Integer points in polyhedra.

*(English)*Zbl 1154.52009
Zurich Lectures in Advanced Mathematics. Zürich: European Mathematical Society (EMS) (ISBN 978-3-03719-052-4). viii, 190 p. (2008).

This book grew out of lecture notes for a graduate course that the author taught at the ETH Zürich and the University of Michigan. It constitutes a self-contained overview of some aspects of a rapidly developing subject by one of the leading experts in the field.

Let \(P \subset \mathbb R^d\) be a polytope (bounded polyhedron) and \(\mathbb Z^d\) the standard integer lattice in \(\mathbb R^d\). The main question addressed in this book is how to count integer lattice points in a polytope, in other words how to compute the quantity \(|P \cap \mathbb Z^d|\)? The first observation the author makes is that \(|P \cap \mathbb Z^d|\) is a valuation, meaning that whenever \(P = P_1 \cup P_2\) and \(Q = P_1 \cap P_2\), we have

\[ |P \cap \mathbb Z^d| = |P_1 \cap \mathbb Z^d| + |P_2 \cap \mathbb Z^d| - |Q \cap \mathbb Z^d|. \]

Therefore, to count integer lattice points in a polytope, it makes sense to decompose it into simpler pieces. Hence the author’s starting point is a detailed investigation of the structure of polyhedra. This includes behavior of polyhedra under linear transformations, containment of lines and rays, polarity, tangent cones, decompositions modulo polyhedra with lines, and related topics.

The author introduces the algebra of polyhedra, which allows him to formulate some geometric properties in a purely algebraic language. In particular, he gives a natural general definition of Euler characteristic as a valuation, and interprets action of a linear transformation on polyhedra in terms of the action of its associated valuation on the indicator functions, which are the elements of the algebra. The concept of a valuation is overall an important tool in the author’s exposition, which allows him to state results in a fairly general setting. For instance, he extends the notion of volume to unbounded polyhedra by constructing an exponential valuation on the algebra of polyhedra, which specializes to volume in the bounded case.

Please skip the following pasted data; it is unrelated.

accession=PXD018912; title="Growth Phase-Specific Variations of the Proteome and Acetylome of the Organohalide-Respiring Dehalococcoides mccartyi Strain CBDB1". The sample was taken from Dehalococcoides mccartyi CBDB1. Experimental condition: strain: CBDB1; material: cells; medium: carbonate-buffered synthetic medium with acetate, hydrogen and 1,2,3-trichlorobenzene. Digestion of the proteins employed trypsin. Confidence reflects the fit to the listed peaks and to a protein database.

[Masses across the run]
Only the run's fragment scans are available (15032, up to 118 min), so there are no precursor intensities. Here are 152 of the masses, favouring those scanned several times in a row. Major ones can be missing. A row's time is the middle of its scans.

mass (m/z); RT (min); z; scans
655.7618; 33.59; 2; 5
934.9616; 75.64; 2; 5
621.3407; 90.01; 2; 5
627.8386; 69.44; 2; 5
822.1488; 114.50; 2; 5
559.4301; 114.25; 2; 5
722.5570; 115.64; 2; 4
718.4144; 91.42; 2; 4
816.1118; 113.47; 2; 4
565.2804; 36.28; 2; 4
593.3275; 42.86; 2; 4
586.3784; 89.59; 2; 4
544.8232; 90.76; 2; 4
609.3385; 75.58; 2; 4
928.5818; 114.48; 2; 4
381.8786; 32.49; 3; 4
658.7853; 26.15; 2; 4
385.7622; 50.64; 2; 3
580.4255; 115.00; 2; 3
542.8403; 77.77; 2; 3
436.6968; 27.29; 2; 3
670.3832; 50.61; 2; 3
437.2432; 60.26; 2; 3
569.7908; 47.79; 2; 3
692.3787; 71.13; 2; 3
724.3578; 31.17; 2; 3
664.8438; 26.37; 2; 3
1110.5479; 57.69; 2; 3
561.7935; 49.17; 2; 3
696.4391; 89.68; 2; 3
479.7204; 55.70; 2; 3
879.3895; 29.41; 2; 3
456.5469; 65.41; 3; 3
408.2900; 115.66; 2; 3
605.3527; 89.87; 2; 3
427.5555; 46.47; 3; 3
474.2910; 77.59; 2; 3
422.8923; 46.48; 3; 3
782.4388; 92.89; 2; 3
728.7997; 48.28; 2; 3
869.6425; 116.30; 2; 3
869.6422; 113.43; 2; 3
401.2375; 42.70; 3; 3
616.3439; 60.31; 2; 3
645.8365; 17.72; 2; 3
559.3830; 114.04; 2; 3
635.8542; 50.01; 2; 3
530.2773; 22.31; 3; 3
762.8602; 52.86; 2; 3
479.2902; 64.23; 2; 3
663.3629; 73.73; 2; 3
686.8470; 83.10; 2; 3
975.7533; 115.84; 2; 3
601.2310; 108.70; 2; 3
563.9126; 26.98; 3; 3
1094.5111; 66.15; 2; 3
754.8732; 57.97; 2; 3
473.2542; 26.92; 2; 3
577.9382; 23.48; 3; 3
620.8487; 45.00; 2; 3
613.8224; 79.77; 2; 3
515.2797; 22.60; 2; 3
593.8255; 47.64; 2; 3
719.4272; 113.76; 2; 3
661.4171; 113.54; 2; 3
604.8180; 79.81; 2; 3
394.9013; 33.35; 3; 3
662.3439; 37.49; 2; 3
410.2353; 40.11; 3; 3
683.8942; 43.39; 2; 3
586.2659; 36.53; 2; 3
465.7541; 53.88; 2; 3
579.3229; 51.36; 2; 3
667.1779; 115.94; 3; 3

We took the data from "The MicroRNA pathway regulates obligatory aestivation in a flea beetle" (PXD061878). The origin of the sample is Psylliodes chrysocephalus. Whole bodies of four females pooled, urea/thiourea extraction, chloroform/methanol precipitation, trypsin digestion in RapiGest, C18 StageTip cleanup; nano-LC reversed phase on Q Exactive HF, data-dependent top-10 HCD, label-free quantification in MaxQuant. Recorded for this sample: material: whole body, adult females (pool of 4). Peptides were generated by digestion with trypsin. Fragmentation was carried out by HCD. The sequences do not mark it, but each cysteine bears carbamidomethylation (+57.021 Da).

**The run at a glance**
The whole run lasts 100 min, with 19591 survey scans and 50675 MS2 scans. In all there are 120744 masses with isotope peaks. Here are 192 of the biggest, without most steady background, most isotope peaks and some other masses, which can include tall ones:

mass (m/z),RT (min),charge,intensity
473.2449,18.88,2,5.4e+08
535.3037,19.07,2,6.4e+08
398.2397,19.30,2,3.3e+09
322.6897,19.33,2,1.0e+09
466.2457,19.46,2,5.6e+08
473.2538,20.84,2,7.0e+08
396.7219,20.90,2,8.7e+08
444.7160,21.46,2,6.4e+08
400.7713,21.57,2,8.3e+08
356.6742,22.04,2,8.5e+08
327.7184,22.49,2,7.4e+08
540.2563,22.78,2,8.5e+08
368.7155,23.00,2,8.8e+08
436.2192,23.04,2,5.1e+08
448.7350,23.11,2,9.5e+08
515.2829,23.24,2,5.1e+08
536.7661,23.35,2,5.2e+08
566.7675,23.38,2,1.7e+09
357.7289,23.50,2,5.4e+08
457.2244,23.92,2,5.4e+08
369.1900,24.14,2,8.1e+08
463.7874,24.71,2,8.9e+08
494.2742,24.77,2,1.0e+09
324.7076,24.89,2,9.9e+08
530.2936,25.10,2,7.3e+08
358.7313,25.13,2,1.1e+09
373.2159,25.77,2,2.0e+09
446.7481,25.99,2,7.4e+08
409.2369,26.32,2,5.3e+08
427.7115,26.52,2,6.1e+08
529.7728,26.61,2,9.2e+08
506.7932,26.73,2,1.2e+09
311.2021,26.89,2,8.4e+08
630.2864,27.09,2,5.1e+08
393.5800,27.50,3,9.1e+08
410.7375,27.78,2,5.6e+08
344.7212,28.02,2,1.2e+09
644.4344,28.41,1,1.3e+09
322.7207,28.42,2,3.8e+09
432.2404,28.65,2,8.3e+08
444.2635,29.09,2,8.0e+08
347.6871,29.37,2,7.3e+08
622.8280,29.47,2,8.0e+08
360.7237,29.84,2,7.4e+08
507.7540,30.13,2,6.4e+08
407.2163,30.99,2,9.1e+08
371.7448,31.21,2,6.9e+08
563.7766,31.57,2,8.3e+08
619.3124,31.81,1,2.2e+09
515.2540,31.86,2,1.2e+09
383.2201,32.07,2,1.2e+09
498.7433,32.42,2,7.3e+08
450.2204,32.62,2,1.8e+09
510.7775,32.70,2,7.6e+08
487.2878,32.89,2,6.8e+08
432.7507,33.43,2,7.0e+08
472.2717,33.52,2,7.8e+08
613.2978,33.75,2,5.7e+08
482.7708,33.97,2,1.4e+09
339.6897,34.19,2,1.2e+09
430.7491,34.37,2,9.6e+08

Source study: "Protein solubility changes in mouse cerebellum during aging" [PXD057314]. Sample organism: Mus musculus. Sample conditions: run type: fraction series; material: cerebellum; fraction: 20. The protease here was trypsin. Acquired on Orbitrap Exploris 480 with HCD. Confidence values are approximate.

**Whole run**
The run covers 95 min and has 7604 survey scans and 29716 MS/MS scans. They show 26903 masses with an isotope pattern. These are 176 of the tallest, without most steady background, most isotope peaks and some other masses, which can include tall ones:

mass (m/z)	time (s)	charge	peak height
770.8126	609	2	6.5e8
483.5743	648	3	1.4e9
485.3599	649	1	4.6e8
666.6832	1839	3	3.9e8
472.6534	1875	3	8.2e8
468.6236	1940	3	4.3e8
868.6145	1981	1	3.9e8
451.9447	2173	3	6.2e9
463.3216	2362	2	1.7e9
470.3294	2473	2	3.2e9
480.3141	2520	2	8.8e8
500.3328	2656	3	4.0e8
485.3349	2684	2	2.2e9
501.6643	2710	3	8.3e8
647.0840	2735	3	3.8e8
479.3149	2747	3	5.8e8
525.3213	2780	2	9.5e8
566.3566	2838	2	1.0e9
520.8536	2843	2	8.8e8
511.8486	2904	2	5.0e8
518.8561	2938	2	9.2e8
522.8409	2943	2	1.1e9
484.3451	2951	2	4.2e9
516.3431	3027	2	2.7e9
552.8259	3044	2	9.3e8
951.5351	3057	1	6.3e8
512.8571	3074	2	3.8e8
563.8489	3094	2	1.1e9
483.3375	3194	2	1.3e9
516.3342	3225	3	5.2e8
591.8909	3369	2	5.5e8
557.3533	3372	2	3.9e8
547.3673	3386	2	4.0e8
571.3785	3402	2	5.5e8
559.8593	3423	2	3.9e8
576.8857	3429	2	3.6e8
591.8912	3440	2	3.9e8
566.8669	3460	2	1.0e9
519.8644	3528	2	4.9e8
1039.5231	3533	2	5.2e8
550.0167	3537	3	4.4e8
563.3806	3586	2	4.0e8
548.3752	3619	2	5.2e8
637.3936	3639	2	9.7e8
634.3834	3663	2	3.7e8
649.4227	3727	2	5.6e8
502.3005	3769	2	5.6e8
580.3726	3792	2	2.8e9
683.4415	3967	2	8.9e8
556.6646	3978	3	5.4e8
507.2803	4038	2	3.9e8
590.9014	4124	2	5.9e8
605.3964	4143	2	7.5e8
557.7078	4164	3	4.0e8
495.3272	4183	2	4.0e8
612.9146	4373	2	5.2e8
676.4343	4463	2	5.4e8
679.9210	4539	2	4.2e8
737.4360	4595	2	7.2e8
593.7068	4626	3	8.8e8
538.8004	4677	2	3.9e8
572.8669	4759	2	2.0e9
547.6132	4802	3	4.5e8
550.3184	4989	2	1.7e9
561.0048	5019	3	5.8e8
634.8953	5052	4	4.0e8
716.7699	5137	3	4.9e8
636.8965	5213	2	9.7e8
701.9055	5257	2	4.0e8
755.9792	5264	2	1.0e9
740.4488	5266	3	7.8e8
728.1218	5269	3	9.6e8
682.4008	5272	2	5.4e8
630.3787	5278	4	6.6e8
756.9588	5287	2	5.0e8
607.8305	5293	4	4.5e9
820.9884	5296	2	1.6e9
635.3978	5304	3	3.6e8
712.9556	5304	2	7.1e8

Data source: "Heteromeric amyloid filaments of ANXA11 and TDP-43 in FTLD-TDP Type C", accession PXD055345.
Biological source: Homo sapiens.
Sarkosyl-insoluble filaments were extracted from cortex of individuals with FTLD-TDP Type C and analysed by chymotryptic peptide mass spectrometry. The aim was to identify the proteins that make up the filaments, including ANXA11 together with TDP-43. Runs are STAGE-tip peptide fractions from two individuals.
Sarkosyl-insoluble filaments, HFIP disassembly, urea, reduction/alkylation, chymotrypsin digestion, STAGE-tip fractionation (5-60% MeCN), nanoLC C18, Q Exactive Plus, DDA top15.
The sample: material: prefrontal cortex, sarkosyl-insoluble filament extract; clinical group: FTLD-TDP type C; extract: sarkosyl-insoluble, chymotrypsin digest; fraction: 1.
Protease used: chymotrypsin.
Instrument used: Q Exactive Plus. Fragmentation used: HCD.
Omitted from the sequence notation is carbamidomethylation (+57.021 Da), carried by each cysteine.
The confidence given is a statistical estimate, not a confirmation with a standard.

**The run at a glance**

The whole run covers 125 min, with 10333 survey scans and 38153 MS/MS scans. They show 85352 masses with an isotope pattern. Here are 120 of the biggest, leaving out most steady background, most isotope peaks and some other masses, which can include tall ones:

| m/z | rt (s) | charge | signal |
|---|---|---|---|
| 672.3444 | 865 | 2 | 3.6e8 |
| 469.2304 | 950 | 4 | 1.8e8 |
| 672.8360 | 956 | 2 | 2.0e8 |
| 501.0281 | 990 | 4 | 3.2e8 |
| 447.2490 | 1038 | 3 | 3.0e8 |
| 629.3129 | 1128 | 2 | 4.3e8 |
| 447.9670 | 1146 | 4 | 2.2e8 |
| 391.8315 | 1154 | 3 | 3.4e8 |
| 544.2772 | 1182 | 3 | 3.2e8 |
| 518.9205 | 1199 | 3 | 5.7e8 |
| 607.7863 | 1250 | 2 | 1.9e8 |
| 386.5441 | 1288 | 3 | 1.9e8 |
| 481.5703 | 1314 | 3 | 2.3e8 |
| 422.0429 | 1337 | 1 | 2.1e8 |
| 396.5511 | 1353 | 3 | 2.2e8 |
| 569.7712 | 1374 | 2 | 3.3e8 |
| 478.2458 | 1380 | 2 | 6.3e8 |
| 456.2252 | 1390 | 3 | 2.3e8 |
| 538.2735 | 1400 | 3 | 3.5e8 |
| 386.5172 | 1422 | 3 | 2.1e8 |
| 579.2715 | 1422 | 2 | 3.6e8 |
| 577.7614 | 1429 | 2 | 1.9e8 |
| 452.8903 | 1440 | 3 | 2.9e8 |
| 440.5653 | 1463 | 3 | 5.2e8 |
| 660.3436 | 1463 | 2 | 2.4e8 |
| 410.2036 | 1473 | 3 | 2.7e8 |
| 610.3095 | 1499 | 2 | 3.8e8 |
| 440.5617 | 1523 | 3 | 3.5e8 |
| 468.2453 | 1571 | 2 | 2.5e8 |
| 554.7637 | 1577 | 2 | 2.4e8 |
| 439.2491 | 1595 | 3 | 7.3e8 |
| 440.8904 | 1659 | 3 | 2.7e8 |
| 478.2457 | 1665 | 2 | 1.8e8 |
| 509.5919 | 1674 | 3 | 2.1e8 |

Equipped with this machinery, the author can now compute volumes. Next he introduces the setting of lattices, their bases and fundamental domains, and develops basic results from the classical geometry of numbers. These include Minkowski’s convex body theorem, basics of reduction theory, and the LLL algorithm.

In the later parts of the book, the machinery of exponential sums and generating functions is used. The author introduces a counting valuation on the space of rational functions on \(\mathbb C^d\) and uses it to state Brion’s theorem. Toward the end of the book this counting valuation is related to the exponential valuation with the goal of expressing the number of integer lattice points in a rational polytope in terms of the volumes of its faces and a certain valuation on the tangent cones at those faces. This results in a nice exposition of Berline-Vergne recent “local” formula.

Additional topics covered in the book include Ehrhart’s polynomial, unimodular polytopes, decompositions for rational cones (including applications of continued fractions), and related results.

The overall scope of the topics covered is fairly wide, ranging from classical results to some very recent advances.

The book is well written, contains a large number of nice illustrations which help to develop reader’s geometric intuition, and includes numerous exercises of varying degree of difficulty. The author also includes some useful references. This text requires a rather minimal background in algebra and analysis, and is likely to become a standard reference for graduate students and researchers alike.